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Thread: Digital cameras

  1. #46
    Registered User ian408's Avatar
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    Lowepro. One of these for shooting surf...it's a backpack.



    Small LowePro for the camera body and a short zoom.



    I have a really big Tenba for all the junk. But that won't fit on the
    bike....

  2. #47
    Registered User torags's Avatar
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    Just another piece of bling...

    Ultra pod (7" long). Great mini tripod to set on tankbag. It comes with velcro strap to affix P&S on pole or branch.
    Rags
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  3. #48
    Focused kbasa's Avatar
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    Quote Originally Posted by torags
    Just another piece of bling...

    Ultra pod (7" long). Great mini tripod to set on tankbag. It comes with velcro strap to affix P&S on pole or branch.
    Thanks! I've been thinking about a tripod that's a bit more robust than what I have the velcro thing sounds neat.

    Where's our man bluestune? He does this stuff for a living.
    Dave Swider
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    Some bikes. Some with motors, some without.

  4. #49
    Registered User RINTY's Avatar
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    digital cameras

    The 7 megapixel Olympus Stylus 710 (same thing as the 720 but not as weatherproof) is the best one I've seen. We have two of them. The camera geeks at the local pro store just rave about them. I put it in one of those little Lowe packs. On your hip, you hardly know it's there. The things are incredible; only about a centimetre thick, and super light.

    The Leica D Lux 2 is also tempting, but I haven't been able to determine whether it has a Leica lens or a Leica spec lens. Anyhow, they're expensive.

    Rinty

  5. #50
    Alps Adventurer GlobalRider's Avatar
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    Quote Originally Posted by torags
    Just another piece of bling...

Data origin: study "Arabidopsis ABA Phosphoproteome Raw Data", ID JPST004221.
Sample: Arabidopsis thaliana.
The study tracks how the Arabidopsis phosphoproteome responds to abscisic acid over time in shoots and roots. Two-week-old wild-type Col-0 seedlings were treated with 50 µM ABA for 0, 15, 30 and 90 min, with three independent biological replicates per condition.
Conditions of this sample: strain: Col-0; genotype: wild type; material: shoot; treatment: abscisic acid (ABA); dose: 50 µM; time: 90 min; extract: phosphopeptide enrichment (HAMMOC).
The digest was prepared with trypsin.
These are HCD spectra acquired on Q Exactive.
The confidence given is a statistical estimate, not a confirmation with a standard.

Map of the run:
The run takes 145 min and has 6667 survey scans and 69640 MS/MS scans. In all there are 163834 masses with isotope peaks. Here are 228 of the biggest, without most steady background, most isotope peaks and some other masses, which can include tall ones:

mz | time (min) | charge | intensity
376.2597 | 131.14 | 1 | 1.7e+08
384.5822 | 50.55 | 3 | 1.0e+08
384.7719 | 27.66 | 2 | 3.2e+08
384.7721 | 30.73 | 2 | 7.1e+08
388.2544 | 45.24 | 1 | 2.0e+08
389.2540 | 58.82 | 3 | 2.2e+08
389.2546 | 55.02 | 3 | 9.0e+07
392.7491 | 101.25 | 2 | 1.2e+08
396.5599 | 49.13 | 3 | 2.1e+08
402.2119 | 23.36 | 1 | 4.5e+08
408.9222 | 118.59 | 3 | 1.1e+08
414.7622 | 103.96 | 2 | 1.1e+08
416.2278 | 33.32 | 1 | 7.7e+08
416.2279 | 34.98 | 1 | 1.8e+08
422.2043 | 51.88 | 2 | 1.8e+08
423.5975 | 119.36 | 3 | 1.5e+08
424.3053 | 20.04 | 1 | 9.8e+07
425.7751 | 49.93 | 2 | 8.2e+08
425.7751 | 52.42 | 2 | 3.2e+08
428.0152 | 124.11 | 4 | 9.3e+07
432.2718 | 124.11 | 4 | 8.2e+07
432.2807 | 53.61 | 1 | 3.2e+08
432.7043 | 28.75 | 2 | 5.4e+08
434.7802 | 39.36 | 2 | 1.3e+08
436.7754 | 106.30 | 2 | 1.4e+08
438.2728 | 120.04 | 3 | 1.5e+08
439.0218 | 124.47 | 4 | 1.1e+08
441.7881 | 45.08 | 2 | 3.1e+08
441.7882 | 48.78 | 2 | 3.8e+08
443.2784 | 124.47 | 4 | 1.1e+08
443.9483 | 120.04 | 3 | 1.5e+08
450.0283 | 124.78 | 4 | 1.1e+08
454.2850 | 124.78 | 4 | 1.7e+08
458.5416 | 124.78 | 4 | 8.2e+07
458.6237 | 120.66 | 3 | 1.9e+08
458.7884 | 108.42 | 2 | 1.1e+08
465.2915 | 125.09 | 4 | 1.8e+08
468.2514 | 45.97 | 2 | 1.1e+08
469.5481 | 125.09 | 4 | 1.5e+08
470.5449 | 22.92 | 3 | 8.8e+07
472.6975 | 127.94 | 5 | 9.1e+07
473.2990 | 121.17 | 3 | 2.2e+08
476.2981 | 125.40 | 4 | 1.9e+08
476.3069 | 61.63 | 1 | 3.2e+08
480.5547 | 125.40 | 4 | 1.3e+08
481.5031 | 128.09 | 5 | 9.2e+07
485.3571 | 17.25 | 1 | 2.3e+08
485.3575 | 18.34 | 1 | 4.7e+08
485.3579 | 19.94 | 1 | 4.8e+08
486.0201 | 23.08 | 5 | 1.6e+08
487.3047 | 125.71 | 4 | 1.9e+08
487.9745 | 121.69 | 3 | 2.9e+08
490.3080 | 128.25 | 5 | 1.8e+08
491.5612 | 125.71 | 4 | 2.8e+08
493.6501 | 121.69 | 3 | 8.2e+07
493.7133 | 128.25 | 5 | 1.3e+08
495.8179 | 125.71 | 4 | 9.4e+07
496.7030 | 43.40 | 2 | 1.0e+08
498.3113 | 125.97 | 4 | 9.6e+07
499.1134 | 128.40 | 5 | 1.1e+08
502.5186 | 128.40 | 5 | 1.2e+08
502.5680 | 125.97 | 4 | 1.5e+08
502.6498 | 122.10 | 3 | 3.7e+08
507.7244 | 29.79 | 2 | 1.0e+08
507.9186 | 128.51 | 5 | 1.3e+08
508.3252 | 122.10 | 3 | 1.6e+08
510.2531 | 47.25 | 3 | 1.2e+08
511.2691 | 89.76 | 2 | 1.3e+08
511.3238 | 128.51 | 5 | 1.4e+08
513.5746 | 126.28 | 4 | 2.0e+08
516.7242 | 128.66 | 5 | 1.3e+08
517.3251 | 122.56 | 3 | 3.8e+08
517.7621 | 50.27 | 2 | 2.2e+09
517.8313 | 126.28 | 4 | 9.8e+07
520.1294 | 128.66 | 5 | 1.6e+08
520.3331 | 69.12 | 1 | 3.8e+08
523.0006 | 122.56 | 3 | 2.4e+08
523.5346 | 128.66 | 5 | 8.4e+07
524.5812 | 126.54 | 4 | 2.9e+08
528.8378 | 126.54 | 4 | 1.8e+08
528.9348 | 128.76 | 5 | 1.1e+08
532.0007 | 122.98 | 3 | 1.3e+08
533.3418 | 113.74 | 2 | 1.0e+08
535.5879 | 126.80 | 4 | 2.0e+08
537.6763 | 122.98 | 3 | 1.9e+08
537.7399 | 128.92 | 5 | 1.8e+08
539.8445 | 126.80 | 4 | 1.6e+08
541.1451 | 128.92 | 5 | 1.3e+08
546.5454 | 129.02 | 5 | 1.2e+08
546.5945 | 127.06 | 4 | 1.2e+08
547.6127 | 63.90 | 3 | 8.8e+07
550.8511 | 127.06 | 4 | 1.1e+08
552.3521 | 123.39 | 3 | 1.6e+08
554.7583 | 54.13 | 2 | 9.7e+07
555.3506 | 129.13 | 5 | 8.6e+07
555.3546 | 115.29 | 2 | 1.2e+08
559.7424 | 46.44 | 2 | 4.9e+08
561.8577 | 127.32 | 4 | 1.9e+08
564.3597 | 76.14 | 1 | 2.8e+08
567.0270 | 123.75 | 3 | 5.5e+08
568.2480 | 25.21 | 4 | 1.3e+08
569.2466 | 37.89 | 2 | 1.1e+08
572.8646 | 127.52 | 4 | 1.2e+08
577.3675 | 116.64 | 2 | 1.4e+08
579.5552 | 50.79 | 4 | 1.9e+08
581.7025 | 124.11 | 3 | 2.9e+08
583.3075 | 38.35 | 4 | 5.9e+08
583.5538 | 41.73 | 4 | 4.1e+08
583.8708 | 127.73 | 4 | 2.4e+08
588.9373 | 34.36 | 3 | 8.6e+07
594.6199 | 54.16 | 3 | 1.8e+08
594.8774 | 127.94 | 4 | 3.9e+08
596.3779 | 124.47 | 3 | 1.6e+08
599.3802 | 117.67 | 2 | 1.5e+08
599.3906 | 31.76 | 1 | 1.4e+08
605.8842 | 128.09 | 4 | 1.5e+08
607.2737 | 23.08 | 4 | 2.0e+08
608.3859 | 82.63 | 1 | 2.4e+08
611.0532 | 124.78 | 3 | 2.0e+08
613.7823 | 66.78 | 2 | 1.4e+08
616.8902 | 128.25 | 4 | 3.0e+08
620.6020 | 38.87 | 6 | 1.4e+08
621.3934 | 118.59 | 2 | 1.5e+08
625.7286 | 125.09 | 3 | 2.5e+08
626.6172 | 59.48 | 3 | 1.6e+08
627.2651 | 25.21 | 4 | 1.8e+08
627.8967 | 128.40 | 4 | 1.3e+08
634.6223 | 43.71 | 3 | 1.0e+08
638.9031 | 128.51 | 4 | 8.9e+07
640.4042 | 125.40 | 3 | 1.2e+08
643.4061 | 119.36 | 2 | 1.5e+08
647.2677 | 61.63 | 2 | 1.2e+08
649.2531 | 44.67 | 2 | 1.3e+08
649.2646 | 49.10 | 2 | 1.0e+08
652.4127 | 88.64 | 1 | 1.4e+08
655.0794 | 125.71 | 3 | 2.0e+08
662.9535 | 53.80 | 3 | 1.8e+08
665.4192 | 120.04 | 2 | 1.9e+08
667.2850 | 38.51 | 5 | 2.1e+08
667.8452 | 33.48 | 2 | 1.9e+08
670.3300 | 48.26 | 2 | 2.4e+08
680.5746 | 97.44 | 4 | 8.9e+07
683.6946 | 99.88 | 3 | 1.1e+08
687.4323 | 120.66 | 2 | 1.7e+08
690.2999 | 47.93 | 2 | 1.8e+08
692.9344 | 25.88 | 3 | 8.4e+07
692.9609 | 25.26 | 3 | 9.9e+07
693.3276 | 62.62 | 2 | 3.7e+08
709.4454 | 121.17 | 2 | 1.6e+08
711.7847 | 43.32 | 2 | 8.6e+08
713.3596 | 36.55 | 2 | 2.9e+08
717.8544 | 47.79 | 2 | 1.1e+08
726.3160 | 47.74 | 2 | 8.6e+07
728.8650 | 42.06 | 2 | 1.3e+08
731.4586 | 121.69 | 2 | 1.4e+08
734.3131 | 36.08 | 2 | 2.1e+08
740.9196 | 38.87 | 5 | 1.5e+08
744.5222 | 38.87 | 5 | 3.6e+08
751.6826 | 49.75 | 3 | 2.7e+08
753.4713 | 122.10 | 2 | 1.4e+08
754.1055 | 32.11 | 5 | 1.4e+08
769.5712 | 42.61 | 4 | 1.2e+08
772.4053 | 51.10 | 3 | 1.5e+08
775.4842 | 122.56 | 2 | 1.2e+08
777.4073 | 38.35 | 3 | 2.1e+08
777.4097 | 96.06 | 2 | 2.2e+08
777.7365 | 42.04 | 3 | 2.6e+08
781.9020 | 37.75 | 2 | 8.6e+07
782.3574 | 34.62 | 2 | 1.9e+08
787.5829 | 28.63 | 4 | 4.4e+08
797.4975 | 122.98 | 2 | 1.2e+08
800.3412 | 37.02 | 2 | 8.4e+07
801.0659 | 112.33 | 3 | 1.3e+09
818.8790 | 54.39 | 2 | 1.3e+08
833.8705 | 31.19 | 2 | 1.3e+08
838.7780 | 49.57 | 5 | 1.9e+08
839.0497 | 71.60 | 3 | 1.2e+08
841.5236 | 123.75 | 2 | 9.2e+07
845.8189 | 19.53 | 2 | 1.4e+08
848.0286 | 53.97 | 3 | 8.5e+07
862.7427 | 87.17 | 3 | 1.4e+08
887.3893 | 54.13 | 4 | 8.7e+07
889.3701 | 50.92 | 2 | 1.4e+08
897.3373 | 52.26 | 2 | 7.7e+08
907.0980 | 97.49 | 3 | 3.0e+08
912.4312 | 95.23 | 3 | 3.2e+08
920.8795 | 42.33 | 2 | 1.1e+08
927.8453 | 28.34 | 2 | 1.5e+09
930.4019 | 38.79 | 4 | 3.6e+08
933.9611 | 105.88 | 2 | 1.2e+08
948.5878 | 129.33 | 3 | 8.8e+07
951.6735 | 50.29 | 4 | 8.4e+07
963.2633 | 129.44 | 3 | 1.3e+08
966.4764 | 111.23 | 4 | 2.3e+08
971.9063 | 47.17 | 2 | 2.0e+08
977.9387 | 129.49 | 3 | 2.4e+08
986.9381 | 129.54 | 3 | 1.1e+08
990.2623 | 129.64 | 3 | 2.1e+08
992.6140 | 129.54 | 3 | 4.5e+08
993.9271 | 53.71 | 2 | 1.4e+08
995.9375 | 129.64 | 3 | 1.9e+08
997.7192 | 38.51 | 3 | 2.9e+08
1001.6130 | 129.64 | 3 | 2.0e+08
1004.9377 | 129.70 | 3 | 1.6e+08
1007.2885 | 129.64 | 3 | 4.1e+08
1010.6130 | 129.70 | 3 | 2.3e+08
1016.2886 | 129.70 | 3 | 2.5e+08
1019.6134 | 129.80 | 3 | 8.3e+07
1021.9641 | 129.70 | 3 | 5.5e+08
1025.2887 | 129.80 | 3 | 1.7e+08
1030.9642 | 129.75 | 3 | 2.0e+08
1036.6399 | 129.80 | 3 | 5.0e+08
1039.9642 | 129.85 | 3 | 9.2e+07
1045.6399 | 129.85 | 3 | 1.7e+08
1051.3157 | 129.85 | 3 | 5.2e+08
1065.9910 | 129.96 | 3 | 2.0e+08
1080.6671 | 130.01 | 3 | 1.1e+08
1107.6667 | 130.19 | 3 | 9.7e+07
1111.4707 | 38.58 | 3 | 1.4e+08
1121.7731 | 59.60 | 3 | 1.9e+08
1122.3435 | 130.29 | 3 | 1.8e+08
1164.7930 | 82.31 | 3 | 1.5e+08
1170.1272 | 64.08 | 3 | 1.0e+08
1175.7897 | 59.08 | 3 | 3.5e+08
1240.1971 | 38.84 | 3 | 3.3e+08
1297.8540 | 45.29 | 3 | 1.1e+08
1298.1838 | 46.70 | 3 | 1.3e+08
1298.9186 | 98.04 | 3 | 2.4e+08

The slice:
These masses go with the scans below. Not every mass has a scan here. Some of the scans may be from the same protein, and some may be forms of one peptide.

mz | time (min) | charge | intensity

Ultra pod (7" long). Great mini tripod to set on tankbag. It comes with velcro strap to affix P&S on pole or branch.
    And for those that want a full sized tripod that is both compact and sturdy...Manfrotto 715SHB.

    I have the Manfrotto 714SHB without quick release. Truly excellent.

  6. #51
    P Monk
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    Panasonic FZ50

    Just got mine. It has 35 to 420 optical zoom. It is slightly smaller than Canon digital rebel but quite a bit smaller than Rebel with zoom lens. Viewfinder is pretty clear for a lcd. Nice features are manual zoom, available manual focus. It operates like an slr. My results so far are mixed. I couldn't resist using the 2x digital zoom on bird watching trip on very overcast day and was a little disappointed in the results. Staying with the 12x optical zoom results were very clear. It is small enough to easily fit in tankbag and offers a good compromise between digital point and shoot and slr camera.
    Last edited by 99691; 12-12-2006 at 02:09 PM. Reason: include picture

  7. #52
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    OK, so now sum it up for us...

    This is an interesting thread because I also have been shopping for a small digital camera. It seems that each camera has a "unique" feature.

    What is the consensus of the group if one is looking for a small, functional, durable, easy to use, (read: IDIOT-PROOF), digital camera for the amateur photographer who will basically "point and shoot"? In your opinion, which one has the least amount of shutter delay which was a factor a couple of years ago?

    An SLR would be beyond my level of expertise, and I really do not want to carry all that stuff. My sister is a professional photagrapher and has an SLR system with equipment and lenses to knock your socks off. She admonished me to keep it simple, and that the basic point and shoots by the big names are all close to eachother in "basic" picture quality. She also said "buy what you will use immediately, not what you think you will need in a spcial situation, because how many special situations will you realsitically encounter?"

    I am leaning toward the Olympus 720.